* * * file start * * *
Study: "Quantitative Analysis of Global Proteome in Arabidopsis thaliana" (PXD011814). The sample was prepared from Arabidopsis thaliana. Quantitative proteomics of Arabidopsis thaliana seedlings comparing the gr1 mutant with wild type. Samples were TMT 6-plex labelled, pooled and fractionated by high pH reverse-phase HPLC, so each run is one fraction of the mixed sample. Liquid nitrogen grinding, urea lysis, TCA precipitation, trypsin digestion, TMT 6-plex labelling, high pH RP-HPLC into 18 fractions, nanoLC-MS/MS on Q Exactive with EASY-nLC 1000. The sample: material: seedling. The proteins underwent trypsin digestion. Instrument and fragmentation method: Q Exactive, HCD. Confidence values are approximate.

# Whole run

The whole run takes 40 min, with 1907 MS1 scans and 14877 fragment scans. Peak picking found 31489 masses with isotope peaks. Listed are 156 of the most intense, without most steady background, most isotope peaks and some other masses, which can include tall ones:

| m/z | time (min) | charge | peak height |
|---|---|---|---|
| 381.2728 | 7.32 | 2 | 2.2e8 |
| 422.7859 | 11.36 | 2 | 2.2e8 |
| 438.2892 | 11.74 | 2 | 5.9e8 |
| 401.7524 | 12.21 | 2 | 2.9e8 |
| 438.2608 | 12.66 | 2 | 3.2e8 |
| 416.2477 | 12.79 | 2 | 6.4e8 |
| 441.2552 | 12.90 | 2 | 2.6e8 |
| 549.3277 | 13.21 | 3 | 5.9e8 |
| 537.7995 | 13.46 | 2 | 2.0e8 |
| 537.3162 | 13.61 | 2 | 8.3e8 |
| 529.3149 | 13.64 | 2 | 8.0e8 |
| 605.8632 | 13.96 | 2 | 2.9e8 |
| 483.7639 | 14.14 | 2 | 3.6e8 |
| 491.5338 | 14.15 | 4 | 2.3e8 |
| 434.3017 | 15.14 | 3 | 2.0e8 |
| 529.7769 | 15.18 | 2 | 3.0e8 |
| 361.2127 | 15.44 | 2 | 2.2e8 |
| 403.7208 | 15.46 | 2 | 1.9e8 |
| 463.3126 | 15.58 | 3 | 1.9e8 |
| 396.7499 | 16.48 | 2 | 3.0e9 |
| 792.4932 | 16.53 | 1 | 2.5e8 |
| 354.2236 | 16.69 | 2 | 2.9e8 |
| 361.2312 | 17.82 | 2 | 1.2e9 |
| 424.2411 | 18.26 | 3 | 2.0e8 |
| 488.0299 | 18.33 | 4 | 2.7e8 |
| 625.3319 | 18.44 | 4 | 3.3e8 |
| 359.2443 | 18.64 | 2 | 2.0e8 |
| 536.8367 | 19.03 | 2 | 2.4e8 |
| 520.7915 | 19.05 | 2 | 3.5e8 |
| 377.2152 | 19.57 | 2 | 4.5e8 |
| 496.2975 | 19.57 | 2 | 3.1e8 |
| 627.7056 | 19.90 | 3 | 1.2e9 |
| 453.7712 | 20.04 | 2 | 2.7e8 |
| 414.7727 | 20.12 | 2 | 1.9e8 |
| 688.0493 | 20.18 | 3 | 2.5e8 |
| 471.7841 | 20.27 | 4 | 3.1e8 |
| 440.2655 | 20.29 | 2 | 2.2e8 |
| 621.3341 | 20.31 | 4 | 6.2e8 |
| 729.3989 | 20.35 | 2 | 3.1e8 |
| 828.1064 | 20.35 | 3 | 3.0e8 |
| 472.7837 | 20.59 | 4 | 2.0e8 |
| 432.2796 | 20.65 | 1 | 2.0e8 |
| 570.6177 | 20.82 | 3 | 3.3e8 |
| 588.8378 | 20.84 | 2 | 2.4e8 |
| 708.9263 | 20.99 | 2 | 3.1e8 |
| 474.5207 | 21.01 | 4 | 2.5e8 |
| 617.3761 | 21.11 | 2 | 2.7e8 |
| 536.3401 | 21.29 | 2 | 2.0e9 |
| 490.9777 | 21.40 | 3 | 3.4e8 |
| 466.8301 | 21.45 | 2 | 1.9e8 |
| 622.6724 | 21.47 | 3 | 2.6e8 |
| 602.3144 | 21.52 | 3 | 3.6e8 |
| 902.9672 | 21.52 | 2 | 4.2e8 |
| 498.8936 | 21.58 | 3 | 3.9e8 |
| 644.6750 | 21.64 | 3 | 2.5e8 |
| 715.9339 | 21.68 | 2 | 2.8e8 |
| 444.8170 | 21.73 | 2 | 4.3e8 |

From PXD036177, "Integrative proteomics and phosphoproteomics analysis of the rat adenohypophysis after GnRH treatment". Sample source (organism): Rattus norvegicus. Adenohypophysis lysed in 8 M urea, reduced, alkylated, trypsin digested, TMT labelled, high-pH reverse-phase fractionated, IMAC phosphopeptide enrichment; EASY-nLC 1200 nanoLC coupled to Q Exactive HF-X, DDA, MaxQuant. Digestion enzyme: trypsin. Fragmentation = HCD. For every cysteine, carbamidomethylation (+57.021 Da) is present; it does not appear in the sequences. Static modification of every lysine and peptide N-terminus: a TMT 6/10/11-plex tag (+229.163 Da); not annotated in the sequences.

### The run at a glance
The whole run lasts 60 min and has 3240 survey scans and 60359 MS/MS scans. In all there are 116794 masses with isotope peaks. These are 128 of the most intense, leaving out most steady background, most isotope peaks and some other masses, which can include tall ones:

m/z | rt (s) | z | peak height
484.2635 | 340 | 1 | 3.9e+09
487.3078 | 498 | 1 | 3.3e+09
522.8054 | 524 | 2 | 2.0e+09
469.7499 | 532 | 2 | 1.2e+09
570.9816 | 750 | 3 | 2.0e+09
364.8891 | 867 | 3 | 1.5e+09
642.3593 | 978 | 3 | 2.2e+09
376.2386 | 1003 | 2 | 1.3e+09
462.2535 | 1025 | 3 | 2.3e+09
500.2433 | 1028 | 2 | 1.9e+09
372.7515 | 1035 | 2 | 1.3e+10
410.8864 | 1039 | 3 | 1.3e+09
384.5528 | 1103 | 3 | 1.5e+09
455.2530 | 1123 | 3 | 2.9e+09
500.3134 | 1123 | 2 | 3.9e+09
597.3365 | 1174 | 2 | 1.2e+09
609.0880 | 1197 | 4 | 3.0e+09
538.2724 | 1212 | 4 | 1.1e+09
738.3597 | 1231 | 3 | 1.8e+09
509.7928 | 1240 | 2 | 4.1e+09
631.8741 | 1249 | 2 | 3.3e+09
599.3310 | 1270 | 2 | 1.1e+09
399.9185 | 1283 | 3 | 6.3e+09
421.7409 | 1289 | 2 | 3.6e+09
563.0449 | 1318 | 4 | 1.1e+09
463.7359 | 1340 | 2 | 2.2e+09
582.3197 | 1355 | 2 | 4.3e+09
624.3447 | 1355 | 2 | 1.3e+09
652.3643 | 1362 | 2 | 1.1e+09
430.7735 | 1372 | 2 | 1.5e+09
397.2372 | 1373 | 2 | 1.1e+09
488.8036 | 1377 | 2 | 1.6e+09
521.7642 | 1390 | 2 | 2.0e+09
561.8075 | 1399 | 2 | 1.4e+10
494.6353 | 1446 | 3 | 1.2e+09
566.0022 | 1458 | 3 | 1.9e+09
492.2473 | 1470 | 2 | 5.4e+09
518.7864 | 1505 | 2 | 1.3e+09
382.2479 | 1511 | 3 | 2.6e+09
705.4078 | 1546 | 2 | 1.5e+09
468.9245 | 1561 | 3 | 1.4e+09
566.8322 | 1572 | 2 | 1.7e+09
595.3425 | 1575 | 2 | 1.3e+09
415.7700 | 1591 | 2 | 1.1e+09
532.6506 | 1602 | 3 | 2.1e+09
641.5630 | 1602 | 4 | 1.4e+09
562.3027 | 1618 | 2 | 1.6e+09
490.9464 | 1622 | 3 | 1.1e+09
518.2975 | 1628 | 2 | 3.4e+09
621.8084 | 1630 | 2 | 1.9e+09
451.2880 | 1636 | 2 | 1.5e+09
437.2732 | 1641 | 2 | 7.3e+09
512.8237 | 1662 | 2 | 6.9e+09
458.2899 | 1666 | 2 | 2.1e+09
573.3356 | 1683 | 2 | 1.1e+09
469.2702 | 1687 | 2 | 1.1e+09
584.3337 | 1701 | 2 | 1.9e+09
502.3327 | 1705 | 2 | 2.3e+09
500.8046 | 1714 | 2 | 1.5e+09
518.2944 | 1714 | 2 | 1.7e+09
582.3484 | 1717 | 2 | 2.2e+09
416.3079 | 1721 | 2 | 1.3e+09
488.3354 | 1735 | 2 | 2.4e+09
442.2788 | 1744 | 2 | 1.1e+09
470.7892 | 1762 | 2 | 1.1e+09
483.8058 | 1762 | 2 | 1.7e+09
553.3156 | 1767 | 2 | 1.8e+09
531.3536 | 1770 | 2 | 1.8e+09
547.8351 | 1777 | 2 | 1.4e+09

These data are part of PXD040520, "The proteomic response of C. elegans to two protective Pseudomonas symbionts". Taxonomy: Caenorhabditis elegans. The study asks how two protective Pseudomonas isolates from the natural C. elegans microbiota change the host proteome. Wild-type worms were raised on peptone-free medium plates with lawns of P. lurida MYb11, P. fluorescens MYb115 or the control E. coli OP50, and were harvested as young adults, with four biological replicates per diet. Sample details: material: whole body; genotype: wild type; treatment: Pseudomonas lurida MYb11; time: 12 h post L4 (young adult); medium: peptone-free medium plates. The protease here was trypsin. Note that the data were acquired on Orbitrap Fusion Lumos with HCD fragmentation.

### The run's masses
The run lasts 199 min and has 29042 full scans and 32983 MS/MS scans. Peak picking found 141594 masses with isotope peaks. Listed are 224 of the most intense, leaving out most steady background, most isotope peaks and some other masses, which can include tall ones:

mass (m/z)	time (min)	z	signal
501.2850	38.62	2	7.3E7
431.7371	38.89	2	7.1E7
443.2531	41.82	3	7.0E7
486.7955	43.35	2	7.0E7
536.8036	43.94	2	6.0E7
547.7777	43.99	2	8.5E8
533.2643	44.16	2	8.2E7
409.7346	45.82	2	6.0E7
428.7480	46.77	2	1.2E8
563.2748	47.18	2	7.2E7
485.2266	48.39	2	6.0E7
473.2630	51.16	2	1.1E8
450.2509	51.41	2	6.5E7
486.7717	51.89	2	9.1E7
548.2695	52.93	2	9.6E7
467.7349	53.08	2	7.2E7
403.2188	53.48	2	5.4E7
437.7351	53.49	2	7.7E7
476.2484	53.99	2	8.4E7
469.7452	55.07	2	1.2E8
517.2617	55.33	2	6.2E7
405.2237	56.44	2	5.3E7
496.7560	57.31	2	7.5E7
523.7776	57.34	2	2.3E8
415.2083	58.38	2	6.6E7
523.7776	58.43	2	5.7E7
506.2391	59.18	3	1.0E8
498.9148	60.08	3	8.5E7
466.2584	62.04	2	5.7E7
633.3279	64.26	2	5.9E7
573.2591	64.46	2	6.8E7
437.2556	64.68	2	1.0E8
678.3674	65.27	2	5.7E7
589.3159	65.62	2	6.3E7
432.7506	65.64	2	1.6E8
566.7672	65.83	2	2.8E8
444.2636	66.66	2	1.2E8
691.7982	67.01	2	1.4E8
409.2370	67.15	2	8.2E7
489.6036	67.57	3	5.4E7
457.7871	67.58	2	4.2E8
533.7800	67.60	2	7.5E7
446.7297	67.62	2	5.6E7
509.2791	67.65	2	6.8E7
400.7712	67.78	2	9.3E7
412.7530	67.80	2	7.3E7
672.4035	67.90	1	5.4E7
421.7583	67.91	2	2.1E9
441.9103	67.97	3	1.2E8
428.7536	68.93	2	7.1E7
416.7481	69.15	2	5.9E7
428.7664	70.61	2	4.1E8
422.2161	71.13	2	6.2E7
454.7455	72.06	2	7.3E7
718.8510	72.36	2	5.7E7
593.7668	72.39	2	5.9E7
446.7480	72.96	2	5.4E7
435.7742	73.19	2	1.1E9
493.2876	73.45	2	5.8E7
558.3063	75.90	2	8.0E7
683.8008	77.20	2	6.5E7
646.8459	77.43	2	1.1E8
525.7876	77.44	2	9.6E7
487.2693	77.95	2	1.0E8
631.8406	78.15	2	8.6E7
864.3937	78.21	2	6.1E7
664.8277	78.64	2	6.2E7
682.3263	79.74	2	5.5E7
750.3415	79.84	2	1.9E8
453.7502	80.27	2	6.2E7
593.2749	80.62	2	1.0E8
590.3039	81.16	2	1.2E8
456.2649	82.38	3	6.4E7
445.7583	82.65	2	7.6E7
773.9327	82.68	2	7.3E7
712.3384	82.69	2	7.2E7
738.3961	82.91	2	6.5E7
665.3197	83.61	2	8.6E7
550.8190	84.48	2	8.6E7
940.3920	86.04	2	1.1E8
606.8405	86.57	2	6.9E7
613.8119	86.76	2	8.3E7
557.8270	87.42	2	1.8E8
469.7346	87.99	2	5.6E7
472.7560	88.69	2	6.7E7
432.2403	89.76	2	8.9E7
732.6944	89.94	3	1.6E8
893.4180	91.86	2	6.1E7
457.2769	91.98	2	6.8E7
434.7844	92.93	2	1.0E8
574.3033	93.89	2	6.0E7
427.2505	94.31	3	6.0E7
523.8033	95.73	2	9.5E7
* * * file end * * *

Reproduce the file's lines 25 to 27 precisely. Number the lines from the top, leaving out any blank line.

| 396.7499 | 16.48 | 2 | 3.0e9 |
| 792.4932 | 16.53 | 1 | 2.5e8 |
| 354.2236 | 16.69 | 2 | 2.9e8 |